Death of radio? Not good

Per chi lo conosce dai tanti anni di militanza nella pubblicistica informatica e per i suoi manuali sul personal computer (sin dai tempi del DOS), John Dvorak non è uno che ama usare troppe metafore


da Radio Passioni

Per chi lo conosce dai tanti anni di militanza nella pubblicistica informatica e per i suoi manuali sul personal computer (sin dai tempi del DOS), John Dvorak non è uno che ama usare troppe metafore. Sull’ultimo PC Magazine, il giornalista e scrittore spende il suo nome così musicale (Antonín Dvořák sarà stato un parente?) per suonarle a una industria radiofonica che non si accorge di un fatto increscioso oltre che epocale: la radio sta morendo.
Da bravo informatico, John ha capito molte cose prima di altri. L’assassino non è la presunta cattiva qualità di modulazioni e frequenze “obsolete”. Ma il classico maggiordomo inteso proprio come “server”: Internet con annessi e connessi, podcast e compagnia cantando. In una parola, il broadcasting sta soccombendo di fronte al narrowcasting, alla miriade di stazioni ultrapersonalizzate che chiunque può mettere insieme con un player MP3 da quattro lire. Dvorak esordisce scrivendo paro paro ciò che un italiano di bocca buona ma efficace tradurrebbe con “il problema è che la radio fa cagare”. Troppe, anzi troppo poche corporation che controllano la quasi totalità delle stazioni facendo una programmazione nazionale che “fa schifo”. Battibecchi mattutini, tirate di estrema destra da Rush Limbaugh & C e noiosissimi dibattiti da bar sport. Ecco i tre soli ingredienti di una radiofonia che ha tradito la sua invenzione più efficace, i format tematici, e dalla quale stanno fuggendo un po’ tutti, per andarsene sul satellite o sui contenuti autogestiti. Il discorso si applica solo agli Stati Uniti, direte voi. Balle. Accendete sulle varie Piattinette rauche e le Uanstescionuannescion dell’ultimo “grande successo” discografico che dobbiamo sorbirci dal circo radiofonico nostrano e avrete più o meno lo stesso brodo, solo su scala più ristretta (per il circo televisivo basta sostituire con “talk show” e “reality”). Credere che per invertire la rotta sia sufficiente appiccicare sulla baracca un bollino “digital inside” è da idioti. Del resto solo degli idioti potevano inventarsi una radio (e una televisione) di questo genere.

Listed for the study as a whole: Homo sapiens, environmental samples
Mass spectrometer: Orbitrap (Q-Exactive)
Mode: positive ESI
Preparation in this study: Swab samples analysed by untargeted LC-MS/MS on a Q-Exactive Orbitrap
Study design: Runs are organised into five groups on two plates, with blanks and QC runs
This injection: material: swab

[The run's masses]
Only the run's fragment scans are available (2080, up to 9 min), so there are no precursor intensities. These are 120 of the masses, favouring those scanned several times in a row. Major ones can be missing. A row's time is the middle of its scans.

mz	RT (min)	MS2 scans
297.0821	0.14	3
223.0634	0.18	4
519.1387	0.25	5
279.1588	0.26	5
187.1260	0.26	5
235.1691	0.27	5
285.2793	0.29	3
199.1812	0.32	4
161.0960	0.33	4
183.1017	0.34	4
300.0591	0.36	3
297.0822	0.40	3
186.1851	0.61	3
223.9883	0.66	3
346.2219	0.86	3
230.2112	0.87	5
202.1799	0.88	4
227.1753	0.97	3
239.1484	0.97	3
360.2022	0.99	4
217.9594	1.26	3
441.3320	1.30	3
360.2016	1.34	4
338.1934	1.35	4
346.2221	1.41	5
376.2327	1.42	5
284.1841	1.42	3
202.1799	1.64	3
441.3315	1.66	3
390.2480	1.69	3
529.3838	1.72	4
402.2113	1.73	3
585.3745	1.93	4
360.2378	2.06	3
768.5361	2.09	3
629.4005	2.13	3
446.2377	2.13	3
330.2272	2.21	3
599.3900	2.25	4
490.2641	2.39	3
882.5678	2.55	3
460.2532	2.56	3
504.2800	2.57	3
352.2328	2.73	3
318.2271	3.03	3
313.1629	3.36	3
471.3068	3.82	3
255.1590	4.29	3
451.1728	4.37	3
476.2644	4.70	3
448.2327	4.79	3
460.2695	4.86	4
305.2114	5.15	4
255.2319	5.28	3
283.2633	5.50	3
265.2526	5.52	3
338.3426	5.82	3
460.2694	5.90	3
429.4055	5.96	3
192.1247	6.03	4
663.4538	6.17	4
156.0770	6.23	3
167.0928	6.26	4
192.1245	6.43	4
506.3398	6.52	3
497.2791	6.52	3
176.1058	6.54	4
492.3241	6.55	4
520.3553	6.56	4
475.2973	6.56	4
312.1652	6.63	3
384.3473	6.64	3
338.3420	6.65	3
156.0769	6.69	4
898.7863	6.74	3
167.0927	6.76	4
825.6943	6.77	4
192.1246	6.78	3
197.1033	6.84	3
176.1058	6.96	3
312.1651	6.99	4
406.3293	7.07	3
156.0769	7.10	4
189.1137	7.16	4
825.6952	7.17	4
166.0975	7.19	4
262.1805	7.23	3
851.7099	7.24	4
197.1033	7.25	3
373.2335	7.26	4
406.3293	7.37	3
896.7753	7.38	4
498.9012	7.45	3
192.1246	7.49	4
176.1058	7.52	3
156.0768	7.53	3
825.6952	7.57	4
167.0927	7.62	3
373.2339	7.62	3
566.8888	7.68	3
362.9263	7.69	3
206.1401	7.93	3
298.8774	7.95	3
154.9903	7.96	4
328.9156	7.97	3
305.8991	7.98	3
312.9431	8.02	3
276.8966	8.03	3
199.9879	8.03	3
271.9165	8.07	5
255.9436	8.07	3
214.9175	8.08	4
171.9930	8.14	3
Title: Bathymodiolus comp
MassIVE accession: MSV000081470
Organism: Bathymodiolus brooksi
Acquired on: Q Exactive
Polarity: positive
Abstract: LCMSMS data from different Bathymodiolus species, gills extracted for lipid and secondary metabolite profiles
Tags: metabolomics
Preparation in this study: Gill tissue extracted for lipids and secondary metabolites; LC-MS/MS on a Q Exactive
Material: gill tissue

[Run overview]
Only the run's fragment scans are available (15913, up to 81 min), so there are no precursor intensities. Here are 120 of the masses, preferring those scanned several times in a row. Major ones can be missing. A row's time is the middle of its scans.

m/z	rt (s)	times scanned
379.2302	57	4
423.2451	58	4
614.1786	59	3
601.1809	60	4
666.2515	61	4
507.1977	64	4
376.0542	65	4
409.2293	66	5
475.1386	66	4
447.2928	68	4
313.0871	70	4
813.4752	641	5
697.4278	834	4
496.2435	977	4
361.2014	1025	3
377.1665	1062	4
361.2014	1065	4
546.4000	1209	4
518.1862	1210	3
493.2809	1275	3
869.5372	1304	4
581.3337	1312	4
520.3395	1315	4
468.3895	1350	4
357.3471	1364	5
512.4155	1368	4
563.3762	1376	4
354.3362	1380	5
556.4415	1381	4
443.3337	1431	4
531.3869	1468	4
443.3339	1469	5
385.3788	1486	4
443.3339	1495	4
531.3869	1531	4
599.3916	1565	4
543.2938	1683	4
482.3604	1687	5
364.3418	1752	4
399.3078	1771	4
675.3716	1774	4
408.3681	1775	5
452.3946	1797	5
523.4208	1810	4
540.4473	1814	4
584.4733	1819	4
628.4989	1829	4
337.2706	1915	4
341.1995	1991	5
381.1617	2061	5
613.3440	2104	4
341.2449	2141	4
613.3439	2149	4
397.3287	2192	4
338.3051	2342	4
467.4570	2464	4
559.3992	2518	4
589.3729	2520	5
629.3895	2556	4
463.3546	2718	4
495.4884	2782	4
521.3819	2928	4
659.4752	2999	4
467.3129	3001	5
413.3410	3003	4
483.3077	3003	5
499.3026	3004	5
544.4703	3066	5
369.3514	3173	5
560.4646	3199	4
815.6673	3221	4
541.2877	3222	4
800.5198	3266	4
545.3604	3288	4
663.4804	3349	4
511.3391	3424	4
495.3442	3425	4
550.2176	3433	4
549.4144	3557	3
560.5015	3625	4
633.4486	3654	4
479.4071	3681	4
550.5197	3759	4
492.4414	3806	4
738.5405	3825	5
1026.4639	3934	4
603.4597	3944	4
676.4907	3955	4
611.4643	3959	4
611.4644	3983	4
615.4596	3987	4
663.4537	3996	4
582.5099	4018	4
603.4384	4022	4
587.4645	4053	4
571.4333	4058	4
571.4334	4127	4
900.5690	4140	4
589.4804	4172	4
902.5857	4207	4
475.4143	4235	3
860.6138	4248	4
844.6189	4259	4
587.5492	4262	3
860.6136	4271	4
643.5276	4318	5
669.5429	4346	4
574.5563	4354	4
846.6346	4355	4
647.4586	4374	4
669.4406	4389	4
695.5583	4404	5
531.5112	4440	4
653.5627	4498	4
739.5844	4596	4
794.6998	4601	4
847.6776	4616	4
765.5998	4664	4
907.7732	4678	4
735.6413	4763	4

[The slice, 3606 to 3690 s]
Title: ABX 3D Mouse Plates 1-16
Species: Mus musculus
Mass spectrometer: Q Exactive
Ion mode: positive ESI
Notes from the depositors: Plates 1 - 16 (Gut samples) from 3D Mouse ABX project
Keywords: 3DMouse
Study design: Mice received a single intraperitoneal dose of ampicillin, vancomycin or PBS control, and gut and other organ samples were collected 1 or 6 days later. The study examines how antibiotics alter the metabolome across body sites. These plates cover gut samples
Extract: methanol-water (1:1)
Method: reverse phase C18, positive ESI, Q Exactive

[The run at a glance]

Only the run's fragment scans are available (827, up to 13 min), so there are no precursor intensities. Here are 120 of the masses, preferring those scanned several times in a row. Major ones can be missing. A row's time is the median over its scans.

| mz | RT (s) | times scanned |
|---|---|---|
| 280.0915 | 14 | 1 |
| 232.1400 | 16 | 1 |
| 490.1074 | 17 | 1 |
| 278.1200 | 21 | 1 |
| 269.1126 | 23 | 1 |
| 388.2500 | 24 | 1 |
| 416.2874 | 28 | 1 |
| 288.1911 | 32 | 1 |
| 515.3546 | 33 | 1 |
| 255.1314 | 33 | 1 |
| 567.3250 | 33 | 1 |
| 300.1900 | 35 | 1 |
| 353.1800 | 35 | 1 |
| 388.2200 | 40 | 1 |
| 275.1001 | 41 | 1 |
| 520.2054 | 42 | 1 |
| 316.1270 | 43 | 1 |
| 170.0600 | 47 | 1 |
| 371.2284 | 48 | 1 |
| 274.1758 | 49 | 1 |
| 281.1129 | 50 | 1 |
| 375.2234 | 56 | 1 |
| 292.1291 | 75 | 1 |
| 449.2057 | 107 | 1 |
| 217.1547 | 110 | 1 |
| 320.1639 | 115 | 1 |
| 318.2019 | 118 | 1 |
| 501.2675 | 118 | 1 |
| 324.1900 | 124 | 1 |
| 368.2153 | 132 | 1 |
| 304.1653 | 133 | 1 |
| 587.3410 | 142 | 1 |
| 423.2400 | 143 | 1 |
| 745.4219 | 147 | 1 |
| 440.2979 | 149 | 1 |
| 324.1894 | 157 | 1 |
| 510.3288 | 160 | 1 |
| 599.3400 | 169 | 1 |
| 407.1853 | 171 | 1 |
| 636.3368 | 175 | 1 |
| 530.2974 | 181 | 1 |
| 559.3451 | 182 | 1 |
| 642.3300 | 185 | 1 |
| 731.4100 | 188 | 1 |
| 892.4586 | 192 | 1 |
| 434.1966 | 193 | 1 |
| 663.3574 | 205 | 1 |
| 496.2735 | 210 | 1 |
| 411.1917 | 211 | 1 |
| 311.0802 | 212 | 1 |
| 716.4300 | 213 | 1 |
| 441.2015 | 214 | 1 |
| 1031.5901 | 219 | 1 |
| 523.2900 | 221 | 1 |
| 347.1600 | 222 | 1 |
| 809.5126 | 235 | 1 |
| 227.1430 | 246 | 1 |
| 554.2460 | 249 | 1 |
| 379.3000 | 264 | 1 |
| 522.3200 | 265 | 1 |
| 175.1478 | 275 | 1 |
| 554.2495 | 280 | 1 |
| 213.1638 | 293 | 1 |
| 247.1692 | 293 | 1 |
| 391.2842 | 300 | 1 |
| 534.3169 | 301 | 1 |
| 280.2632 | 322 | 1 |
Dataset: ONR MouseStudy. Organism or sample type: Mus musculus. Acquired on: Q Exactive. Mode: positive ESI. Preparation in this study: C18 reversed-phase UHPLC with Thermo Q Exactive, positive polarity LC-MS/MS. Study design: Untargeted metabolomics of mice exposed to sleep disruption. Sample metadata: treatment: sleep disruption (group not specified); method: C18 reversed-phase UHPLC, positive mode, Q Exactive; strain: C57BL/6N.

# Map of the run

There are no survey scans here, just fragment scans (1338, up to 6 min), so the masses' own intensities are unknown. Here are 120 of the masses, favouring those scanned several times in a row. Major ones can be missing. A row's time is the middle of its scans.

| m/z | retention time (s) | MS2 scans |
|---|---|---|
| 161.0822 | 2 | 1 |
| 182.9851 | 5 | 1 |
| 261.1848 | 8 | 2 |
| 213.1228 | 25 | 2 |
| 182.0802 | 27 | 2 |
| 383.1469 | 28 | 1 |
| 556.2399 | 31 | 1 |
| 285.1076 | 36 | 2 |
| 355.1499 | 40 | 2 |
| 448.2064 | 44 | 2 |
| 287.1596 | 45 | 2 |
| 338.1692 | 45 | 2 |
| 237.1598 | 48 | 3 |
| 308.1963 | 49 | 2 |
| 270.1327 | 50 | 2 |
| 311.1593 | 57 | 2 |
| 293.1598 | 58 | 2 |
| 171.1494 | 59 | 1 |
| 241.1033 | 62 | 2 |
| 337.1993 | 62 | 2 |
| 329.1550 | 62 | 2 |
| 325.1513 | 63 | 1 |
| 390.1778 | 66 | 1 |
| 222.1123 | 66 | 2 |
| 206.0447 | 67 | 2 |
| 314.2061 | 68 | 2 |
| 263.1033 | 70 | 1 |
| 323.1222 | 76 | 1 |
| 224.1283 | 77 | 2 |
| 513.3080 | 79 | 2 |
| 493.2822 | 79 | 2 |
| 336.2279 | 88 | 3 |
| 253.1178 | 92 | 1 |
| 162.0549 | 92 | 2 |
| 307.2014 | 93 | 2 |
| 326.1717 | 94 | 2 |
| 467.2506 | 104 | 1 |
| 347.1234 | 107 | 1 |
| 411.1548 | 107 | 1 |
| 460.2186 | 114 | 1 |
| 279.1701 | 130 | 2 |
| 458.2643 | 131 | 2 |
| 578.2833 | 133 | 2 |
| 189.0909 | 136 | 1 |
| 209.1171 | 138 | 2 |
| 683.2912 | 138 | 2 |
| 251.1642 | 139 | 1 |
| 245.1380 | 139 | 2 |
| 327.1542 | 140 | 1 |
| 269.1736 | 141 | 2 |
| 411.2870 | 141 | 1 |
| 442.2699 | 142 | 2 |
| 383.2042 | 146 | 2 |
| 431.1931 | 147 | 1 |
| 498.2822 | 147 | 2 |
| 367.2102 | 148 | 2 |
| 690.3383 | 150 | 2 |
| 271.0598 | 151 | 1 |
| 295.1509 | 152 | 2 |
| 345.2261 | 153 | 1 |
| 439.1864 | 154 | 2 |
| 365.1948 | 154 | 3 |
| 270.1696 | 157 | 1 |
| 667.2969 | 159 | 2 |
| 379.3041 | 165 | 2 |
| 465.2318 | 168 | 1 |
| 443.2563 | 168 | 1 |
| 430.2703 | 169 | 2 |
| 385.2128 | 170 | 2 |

Leggetevi fino in fondo l’editoriale di Dvorak perché la verità sta nella coda ed è pazzesco che a proclamarla non sia un sociologo o un critico letterario, ma uno che ha cominciato scrivendo delle magagne di MS-DOS. La morte della radio fa paura perché andando verso la distribuzione su IP, è inevitabile che le possibilità di controllo da parte di maggiorenti e governi diventino più concrete e minacciose. Lasciate stare che il podcasting assomiglia tanto alla radio delle masse, dal portinaio al postdoc. La questione vera, che dovrebbe saltare così evidente agli occhi di chi assiste attonito alle conferenze stampa dei Tronchetti, Murdoch e Berlusconi è: ma chi controlla ‘ste benedette infrastrutture di distribuzione, i cavi e o le onde di Wi-FI e generazioni successive? Guardate un po’ come scodinzolano i “colossi” dei contenuti IP come Microsoft e Google, davanti alle “vaghe pressioni” della casa regnante cinese. Le radio americane hanno rappresentato il diritto a una informazione libera da condizionamenti governativi. Quando saranno spente chi raccoglierà il testimone? I blogger appesi, letteralmente, a un filo? Auguri vivissimi.

The Death of Radio

Over the weekend, a story appeared about various shortwave-radio towers along the Spanish Costa Brava being blown up. Obviously, they were no longer needed or wanted. Even YouTube has a clip showing the Voice of America towers near Munich, Germany being destroyed. The article, which ran in the International-Herald Tribune and elsewhere, reminisced about the short-lived shortwave radio era that begin with the first installation in Eindhoven, the Netherlands, by Philips in 1927. It was used so the folks working in the Dutch East Indies could get their daily dose of local news and feel connected.
Shortwave evolved into a clever technique to broadcast beyond borders, because the signal essentially bounces like a basketball between the Earth and the ionosphere for unimaginable distances. Apparently, this technology is no longer needed. I suspect that whatever is left of shortwave will be relegated to fringe use, mostly by missionaries and the underappreciated amateur/ham radio community.